A true Domer
Renee Griffin | Wednesday, October 8, 2014
Notre Dame alumni love to tell us current students that the experiences in our four years here will last us a lifetime. I think this cliché might actually be an understatement, in one case in particular.
Brigadier General James Smith, Notre Dame Law School graduate class of 1989, passed away last week from cancer complications at the age of 54. He exemplified all the best principles that Notre Dame stands for and passed on those values, and his love for this University, to the many others who survive him.
Smith was a classmate of my dad’s and they remained close friends for 28 years. About 40 members of the 1989 Law School class were present at his funeral. I can only hope the friendships I develop here are as powerful and long lasting.
Further evidence that Smith was about as Irish as you can get: he met his wife, Jenny, while they were both law students here. He proposed to her at the Grotto. They were married in the Basilica. His retirement ceremony from the Air Force, held just over a week before his death, was in the courtroom at the Eck School of Law.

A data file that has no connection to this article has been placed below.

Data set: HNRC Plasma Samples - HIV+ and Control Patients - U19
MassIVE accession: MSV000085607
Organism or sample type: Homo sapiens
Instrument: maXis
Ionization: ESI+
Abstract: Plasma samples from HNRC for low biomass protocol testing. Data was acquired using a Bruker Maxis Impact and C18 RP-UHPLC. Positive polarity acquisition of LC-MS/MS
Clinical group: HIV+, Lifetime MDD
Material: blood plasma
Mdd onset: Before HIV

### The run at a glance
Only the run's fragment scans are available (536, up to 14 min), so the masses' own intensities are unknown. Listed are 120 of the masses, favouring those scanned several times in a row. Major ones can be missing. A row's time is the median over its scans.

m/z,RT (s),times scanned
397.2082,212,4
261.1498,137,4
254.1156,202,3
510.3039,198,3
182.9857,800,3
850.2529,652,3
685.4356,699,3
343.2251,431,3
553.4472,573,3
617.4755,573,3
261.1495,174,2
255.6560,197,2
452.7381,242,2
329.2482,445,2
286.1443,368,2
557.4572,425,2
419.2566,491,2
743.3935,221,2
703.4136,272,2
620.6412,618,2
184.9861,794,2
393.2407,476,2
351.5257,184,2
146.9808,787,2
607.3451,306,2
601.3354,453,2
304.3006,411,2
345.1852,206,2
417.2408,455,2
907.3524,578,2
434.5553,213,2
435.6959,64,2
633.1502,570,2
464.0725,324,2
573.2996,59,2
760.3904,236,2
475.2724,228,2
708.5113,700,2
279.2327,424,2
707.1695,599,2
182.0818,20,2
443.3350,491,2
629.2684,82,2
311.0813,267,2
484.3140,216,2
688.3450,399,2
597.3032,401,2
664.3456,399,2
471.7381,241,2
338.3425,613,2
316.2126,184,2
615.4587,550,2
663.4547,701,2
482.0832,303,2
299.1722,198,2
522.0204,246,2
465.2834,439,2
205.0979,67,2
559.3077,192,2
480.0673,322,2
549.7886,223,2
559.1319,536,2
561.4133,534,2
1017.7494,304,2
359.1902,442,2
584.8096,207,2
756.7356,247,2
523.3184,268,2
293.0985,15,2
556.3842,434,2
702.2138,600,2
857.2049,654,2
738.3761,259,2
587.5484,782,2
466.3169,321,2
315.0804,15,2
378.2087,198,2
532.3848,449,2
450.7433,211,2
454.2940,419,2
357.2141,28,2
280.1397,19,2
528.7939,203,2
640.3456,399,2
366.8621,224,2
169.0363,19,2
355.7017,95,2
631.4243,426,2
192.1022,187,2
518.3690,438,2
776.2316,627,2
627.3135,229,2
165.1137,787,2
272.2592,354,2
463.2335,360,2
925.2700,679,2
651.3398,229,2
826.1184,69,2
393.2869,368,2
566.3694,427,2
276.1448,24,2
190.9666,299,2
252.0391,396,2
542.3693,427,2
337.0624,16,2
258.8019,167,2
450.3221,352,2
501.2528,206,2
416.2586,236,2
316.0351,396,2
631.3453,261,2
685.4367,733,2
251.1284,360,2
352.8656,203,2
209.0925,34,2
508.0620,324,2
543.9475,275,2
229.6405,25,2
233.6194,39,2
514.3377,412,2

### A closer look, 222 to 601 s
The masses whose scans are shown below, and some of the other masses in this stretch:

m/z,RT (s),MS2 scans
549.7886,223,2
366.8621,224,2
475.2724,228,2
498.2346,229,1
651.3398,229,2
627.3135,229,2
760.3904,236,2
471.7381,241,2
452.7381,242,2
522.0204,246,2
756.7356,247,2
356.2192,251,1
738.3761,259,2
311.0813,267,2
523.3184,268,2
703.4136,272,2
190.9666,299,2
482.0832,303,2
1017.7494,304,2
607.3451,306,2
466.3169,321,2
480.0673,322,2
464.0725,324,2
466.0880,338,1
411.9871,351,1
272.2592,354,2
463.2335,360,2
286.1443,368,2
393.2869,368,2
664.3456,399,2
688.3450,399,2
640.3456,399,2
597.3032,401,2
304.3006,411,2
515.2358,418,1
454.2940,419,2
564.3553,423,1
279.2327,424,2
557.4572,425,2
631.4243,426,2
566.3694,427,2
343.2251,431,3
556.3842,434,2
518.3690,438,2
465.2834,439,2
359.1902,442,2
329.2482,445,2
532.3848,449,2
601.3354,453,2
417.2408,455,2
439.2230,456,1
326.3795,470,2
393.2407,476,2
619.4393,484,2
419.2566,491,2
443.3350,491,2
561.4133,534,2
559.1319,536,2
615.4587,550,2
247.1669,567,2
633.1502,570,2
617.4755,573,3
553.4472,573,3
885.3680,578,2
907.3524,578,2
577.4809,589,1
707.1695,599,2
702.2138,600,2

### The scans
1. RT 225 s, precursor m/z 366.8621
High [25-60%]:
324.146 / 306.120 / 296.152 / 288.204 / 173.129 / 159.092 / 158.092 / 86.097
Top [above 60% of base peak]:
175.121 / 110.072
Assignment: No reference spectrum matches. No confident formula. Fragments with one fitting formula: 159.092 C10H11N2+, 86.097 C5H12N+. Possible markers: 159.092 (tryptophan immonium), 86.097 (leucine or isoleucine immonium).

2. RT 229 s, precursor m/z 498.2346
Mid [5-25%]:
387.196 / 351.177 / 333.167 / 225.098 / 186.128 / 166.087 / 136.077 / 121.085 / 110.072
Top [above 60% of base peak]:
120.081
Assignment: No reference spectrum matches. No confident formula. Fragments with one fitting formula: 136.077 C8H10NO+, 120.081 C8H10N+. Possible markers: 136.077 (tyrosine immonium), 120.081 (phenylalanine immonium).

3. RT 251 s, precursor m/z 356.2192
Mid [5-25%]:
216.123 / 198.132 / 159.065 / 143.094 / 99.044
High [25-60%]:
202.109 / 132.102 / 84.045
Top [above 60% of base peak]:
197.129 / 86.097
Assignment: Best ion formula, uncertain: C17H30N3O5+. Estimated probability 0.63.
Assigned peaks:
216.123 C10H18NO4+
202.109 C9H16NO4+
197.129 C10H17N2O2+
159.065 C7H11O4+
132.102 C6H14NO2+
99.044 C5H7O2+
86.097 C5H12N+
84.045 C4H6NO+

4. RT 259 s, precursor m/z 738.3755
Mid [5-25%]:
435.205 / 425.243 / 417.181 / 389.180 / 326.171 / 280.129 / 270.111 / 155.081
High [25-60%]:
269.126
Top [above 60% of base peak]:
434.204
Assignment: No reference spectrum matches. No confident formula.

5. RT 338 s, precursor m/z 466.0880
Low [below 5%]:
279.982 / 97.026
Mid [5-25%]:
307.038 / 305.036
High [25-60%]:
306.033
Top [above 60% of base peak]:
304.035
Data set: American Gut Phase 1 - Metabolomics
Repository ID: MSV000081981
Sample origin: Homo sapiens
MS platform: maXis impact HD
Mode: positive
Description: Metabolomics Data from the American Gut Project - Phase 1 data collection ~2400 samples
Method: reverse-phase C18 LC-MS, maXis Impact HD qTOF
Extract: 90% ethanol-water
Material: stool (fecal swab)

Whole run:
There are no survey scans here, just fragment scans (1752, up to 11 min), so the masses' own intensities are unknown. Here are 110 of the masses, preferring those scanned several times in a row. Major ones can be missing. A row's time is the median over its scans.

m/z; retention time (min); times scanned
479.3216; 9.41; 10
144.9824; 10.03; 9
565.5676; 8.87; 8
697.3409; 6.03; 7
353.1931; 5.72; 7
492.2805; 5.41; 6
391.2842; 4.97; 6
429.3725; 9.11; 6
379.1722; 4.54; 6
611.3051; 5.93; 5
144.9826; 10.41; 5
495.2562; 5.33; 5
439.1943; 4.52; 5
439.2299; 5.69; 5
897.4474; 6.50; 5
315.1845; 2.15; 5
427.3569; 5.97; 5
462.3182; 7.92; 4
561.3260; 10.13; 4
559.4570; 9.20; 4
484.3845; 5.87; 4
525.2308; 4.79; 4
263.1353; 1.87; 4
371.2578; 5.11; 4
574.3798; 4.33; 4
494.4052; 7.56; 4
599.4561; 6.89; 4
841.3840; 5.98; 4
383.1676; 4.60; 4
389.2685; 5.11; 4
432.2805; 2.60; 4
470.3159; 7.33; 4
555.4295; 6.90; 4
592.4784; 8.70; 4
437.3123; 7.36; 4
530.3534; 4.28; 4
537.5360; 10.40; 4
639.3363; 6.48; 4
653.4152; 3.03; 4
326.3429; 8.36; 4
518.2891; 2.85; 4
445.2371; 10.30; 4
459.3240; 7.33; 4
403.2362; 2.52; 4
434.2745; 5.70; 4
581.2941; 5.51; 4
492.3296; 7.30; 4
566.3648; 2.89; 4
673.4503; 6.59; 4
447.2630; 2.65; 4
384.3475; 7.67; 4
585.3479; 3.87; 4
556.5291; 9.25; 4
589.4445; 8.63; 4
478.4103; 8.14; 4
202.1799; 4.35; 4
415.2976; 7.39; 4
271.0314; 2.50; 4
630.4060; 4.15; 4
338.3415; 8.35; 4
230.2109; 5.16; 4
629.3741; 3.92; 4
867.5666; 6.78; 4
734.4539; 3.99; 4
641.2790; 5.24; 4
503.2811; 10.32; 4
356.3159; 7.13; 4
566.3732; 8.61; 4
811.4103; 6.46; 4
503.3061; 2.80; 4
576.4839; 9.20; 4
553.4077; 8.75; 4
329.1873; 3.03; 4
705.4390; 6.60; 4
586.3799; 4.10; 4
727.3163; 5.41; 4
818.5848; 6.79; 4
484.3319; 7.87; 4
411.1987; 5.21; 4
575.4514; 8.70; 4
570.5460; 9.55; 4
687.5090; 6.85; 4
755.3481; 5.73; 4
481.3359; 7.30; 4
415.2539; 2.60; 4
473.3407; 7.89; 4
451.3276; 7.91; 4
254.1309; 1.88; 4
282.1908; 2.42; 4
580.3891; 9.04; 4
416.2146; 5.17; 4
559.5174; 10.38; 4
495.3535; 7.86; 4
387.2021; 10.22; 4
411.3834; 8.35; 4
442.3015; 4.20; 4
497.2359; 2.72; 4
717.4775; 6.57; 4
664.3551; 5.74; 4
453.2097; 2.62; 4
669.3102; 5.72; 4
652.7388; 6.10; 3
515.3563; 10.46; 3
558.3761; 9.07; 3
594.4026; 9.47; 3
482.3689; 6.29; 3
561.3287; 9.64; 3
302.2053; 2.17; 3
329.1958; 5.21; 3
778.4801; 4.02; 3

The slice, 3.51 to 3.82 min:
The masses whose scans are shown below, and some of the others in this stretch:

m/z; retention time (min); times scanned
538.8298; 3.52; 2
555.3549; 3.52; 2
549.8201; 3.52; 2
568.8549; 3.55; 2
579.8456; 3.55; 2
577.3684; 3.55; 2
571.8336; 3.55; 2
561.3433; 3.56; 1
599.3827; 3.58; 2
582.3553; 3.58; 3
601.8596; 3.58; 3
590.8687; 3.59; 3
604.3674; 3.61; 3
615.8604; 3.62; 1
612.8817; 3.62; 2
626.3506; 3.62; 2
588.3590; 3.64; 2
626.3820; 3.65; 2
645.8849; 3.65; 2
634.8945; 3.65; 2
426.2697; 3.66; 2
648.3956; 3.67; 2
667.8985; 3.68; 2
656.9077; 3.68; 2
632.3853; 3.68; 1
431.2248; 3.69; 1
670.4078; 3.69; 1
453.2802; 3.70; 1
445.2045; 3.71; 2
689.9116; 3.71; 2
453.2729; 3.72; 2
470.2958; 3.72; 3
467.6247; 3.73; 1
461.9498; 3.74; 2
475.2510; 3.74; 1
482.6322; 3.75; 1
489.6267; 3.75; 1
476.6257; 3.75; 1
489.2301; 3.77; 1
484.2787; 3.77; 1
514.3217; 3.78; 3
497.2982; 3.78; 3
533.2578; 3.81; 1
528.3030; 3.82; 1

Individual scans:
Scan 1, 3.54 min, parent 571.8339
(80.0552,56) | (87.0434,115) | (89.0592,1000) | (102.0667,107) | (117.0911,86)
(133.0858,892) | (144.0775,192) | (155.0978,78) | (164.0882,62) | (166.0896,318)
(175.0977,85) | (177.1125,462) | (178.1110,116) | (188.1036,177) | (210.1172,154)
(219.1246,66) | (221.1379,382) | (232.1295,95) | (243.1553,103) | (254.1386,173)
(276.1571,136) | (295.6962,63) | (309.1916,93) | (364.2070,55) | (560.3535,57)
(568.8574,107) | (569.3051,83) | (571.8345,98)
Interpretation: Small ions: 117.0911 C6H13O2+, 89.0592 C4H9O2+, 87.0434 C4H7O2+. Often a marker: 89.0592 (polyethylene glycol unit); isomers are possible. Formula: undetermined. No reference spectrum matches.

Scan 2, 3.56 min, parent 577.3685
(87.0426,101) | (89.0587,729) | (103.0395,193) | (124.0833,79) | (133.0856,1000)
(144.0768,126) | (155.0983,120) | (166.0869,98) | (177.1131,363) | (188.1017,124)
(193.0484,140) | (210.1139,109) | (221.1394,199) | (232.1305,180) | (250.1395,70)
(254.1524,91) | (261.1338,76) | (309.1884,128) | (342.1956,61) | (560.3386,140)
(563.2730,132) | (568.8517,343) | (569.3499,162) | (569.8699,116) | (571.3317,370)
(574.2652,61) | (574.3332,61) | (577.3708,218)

Smith’s passion for Notre Dame sports also surpassed that of the average crazed alumnus. His presence at the “orange van” tailgate was all but guaranteed for every home game and his sons – Luke, 17, Matt, 11, and Joe, 10 – definitely know more about the football team than the vast majority of actual Notre Dame students.
I’m confident that few are able to stick to the motto of “God, Country, Notre Dame” as well as Smith did. He began his service in the Air Force in 1982 after four years an ROTC student at the University of Virginia, and steadily rose through the ranks, receiving praise from prominent military figures the whole way up.
He was promoted to Brigadier General in 2010, and the awards and decorations he received wouldn’t all fit into a column this size. He received letters from four different presidents thanking him for his contributions to this country. He served in places like Bosnia and Herzegovina and spent substantial time at the Pentagon, probably doing things too important for us to know about.
As great a mark as this school left on Smith, he left perhaps an even stronger impression on countless Notre Dame students in the past, present and future. Myself included.
Rest in peace, Mr. Smith, and go Irish.
The views expressed in this column are those of the author and not necessarily those of The Observer.